Philosophy and Religion Project

 

 

Holocaust project

Over the past term Year 9 have been looking at prejudice and discrimination and its presence in the Holocaust.

Most recently we were assigned a task to research one specific child whose life was affected by the Holocaust.

This homework served to prove that ‘one death is a tragedy, a million is a statistic’ which is a quote we have returned to in our Philosophy and Religion lessons. When you hear that 6 million Jews were murdered you just picture a number and not the 6 million individual Jewish lives that were lost. This has changed our views and helped us to understand the devastating consequences of the Holocaust.

Despite us all having individual children whose lives were changed by the work in different ways it impacted on everyone in our year. Looking at the statistics we discovered that as few as 6 out of our entire year group would have survived the Holocaust which is a devastating thought.

In school we learn about the Holocaust to prevent our generation from tragically repeating history and to remember the lives of innocent children who died before their time.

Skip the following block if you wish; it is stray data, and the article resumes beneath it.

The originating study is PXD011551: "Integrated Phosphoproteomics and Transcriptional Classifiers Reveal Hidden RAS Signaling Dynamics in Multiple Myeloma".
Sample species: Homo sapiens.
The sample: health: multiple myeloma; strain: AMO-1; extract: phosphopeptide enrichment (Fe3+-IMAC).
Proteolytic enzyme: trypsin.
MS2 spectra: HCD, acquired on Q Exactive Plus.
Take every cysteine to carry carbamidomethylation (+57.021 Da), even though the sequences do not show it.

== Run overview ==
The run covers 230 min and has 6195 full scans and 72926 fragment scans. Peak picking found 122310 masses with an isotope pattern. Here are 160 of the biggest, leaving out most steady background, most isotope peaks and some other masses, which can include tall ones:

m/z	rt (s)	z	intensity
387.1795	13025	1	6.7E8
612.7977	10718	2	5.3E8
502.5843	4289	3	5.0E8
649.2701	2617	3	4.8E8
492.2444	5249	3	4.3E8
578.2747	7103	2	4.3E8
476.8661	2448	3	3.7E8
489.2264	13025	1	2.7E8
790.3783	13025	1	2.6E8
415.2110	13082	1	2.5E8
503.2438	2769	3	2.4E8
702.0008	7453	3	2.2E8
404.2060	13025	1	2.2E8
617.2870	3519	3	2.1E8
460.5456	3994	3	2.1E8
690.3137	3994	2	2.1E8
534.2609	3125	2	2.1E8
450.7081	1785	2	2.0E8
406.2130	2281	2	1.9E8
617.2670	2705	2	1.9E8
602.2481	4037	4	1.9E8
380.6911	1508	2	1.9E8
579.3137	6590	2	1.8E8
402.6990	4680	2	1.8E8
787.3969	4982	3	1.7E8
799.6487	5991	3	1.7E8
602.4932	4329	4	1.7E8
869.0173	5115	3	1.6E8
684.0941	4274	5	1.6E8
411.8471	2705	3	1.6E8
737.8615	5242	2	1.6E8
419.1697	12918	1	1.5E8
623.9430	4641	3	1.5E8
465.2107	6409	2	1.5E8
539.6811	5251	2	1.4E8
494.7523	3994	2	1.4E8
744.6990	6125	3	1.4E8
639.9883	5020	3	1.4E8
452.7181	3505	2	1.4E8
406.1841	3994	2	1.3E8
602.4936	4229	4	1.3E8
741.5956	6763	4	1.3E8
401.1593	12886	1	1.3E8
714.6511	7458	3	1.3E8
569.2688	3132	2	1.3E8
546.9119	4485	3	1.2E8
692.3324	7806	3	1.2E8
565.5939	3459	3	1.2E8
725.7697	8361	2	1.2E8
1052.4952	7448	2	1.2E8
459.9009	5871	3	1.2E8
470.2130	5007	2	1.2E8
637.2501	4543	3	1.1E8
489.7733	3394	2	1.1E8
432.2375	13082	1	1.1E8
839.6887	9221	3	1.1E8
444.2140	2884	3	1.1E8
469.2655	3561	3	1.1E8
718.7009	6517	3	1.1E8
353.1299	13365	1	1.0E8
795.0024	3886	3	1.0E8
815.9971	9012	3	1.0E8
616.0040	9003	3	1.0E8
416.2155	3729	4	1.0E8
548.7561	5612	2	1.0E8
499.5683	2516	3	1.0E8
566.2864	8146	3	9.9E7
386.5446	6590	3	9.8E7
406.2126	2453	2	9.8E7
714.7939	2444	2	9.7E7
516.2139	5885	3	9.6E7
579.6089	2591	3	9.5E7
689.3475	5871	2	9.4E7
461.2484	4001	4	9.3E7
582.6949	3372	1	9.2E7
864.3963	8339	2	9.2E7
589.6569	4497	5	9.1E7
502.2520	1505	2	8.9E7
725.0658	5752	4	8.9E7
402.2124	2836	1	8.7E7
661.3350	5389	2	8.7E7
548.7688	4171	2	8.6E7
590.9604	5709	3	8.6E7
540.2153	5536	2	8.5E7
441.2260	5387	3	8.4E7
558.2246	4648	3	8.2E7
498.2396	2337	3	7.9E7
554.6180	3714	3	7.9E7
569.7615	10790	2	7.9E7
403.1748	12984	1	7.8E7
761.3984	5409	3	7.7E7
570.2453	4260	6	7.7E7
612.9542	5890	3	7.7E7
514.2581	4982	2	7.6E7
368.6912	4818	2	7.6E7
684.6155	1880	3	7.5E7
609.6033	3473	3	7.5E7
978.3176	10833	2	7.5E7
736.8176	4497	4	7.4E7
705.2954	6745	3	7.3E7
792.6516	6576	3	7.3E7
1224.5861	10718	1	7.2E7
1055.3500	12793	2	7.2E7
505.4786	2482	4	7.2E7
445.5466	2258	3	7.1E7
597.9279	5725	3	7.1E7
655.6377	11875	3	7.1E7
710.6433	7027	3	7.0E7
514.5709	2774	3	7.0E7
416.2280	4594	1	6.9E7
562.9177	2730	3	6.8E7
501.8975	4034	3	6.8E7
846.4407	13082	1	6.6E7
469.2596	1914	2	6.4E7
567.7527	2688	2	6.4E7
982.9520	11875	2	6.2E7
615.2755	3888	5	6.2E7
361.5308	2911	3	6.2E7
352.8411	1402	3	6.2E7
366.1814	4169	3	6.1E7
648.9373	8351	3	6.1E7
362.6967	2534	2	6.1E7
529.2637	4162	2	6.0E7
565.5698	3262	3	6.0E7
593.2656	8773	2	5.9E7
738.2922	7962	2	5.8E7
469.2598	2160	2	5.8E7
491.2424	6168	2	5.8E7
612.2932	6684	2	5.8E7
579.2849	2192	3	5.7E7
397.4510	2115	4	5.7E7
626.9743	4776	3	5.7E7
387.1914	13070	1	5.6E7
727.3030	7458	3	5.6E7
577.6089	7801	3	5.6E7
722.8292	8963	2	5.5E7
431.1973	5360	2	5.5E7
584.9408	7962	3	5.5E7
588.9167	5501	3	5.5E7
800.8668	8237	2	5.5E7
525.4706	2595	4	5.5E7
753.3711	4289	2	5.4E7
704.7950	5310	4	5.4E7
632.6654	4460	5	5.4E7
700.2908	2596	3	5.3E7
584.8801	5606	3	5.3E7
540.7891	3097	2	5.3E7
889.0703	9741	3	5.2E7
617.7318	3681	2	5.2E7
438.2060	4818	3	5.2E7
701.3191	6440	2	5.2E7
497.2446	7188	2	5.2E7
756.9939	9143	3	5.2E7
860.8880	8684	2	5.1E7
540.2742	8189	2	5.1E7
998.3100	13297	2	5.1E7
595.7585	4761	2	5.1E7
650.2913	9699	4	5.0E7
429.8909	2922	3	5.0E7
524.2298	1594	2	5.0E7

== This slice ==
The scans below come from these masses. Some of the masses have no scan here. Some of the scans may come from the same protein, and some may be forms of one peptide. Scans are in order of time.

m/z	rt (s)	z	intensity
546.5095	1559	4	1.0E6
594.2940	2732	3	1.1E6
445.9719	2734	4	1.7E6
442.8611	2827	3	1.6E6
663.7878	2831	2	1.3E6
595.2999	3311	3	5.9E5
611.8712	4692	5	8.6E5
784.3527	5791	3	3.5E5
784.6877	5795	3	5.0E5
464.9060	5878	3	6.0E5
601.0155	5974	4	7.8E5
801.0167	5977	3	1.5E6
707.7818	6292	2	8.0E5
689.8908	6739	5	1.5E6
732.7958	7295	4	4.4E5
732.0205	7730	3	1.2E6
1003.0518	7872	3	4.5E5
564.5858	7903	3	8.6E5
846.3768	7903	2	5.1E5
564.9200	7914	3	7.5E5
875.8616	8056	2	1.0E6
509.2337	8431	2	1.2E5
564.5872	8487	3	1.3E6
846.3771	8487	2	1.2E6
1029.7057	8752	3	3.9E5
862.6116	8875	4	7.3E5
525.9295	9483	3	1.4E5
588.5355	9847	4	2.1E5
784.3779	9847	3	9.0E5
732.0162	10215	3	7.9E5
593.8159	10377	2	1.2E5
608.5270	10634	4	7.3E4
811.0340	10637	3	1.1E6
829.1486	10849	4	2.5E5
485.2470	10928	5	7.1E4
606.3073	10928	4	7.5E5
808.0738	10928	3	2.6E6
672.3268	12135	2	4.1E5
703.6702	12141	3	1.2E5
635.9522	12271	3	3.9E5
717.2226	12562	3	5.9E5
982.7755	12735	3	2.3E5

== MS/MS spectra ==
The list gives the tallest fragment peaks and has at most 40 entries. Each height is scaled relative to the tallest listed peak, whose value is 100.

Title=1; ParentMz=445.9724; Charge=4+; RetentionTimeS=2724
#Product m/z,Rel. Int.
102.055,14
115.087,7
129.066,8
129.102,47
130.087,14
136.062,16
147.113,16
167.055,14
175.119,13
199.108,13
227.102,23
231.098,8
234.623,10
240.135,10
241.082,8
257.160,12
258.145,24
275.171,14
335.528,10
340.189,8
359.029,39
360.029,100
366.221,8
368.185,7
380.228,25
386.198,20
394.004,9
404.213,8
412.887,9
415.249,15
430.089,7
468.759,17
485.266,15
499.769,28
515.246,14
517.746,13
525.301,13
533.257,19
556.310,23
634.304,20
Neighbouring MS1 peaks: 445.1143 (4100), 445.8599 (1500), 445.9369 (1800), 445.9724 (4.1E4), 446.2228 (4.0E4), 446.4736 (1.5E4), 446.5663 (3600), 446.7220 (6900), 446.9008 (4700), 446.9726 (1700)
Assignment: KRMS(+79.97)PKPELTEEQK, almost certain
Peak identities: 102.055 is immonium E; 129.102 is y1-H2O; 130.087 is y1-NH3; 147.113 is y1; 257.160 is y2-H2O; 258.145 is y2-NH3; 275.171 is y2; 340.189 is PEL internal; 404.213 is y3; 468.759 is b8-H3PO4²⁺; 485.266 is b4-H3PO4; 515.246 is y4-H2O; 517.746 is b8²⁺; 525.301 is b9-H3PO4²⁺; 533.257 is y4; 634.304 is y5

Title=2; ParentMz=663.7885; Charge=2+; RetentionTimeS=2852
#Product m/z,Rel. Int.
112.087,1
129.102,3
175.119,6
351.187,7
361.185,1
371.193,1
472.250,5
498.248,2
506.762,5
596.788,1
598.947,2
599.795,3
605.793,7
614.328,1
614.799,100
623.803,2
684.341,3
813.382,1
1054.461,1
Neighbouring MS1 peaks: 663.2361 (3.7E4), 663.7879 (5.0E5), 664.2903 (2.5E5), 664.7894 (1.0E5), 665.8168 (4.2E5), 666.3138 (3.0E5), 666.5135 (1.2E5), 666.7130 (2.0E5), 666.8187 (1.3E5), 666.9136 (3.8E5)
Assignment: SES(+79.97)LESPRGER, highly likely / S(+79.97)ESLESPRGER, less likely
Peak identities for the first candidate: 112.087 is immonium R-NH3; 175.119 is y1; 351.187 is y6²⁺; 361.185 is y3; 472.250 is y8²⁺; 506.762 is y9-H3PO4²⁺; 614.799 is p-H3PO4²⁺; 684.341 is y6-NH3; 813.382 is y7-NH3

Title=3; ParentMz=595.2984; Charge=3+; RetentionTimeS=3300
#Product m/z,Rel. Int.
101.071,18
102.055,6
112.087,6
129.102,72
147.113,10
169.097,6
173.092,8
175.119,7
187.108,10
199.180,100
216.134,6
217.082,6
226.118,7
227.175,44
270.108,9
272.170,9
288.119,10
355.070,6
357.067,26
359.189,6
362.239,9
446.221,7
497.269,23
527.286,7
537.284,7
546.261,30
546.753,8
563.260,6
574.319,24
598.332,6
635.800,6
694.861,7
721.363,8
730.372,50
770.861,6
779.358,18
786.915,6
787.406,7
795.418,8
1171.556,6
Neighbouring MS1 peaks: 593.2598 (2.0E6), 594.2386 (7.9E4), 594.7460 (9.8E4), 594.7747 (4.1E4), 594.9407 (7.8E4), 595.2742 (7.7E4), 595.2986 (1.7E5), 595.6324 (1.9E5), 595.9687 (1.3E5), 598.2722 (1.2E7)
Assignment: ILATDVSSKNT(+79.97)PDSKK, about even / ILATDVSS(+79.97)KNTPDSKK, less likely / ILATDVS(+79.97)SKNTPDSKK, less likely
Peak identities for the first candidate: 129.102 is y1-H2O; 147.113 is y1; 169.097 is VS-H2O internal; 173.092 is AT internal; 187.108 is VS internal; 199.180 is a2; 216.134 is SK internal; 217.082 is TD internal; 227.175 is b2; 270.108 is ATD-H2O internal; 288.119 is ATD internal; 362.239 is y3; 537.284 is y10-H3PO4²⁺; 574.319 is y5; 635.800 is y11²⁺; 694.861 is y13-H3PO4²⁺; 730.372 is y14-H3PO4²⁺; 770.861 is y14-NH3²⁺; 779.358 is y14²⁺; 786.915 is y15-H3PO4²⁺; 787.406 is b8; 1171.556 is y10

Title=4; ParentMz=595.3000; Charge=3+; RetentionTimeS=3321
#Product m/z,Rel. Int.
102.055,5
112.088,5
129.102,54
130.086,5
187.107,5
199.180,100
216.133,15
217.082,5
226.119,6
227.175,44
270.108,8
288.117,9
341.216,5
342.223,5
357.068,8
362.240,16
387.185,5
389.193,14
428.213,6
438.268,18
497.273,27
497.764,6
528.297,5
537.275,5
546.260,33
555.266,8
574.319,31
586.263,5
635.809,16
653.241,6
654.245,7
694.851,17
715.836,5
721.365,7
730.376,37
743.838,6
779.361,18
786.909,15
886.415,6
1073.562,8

Ed Bryant, Alice Choulerton, Felicity Grimes, Claire Gurney, Alex Henrickson-Turley, Tom Sandiford, Josie Shuker – Year 9

 

Here are some of the comments that students made on their research projects.

“There is not much more I can say except that people were so awfully cruel. It was a horrible time and I pray it never happens again on that scale. I say this because in some ways it is still going on now, with all the terrorists. It really is just unbelievable and sad.”

“This makes me feel sad because they were just kids and they were people and it just feels very real and emotional.”

“I honestly can’t put into words how I’m feeling. I just feel empty.”

“I didn’t understand the quote on the front of this booklet [One death is a tragedy. One million is a statistic] until I researched Shulim. Every life had two stories, one of contentment before the war broke out and then a second during the Holocaust, which is a continuation of the same life but in an unnerving and distorted light. It’s a scary but incredible thing to reflect on, and it has been thought-provoking for me.”

Mrs Maltby

Head of Philosophy and Religion

 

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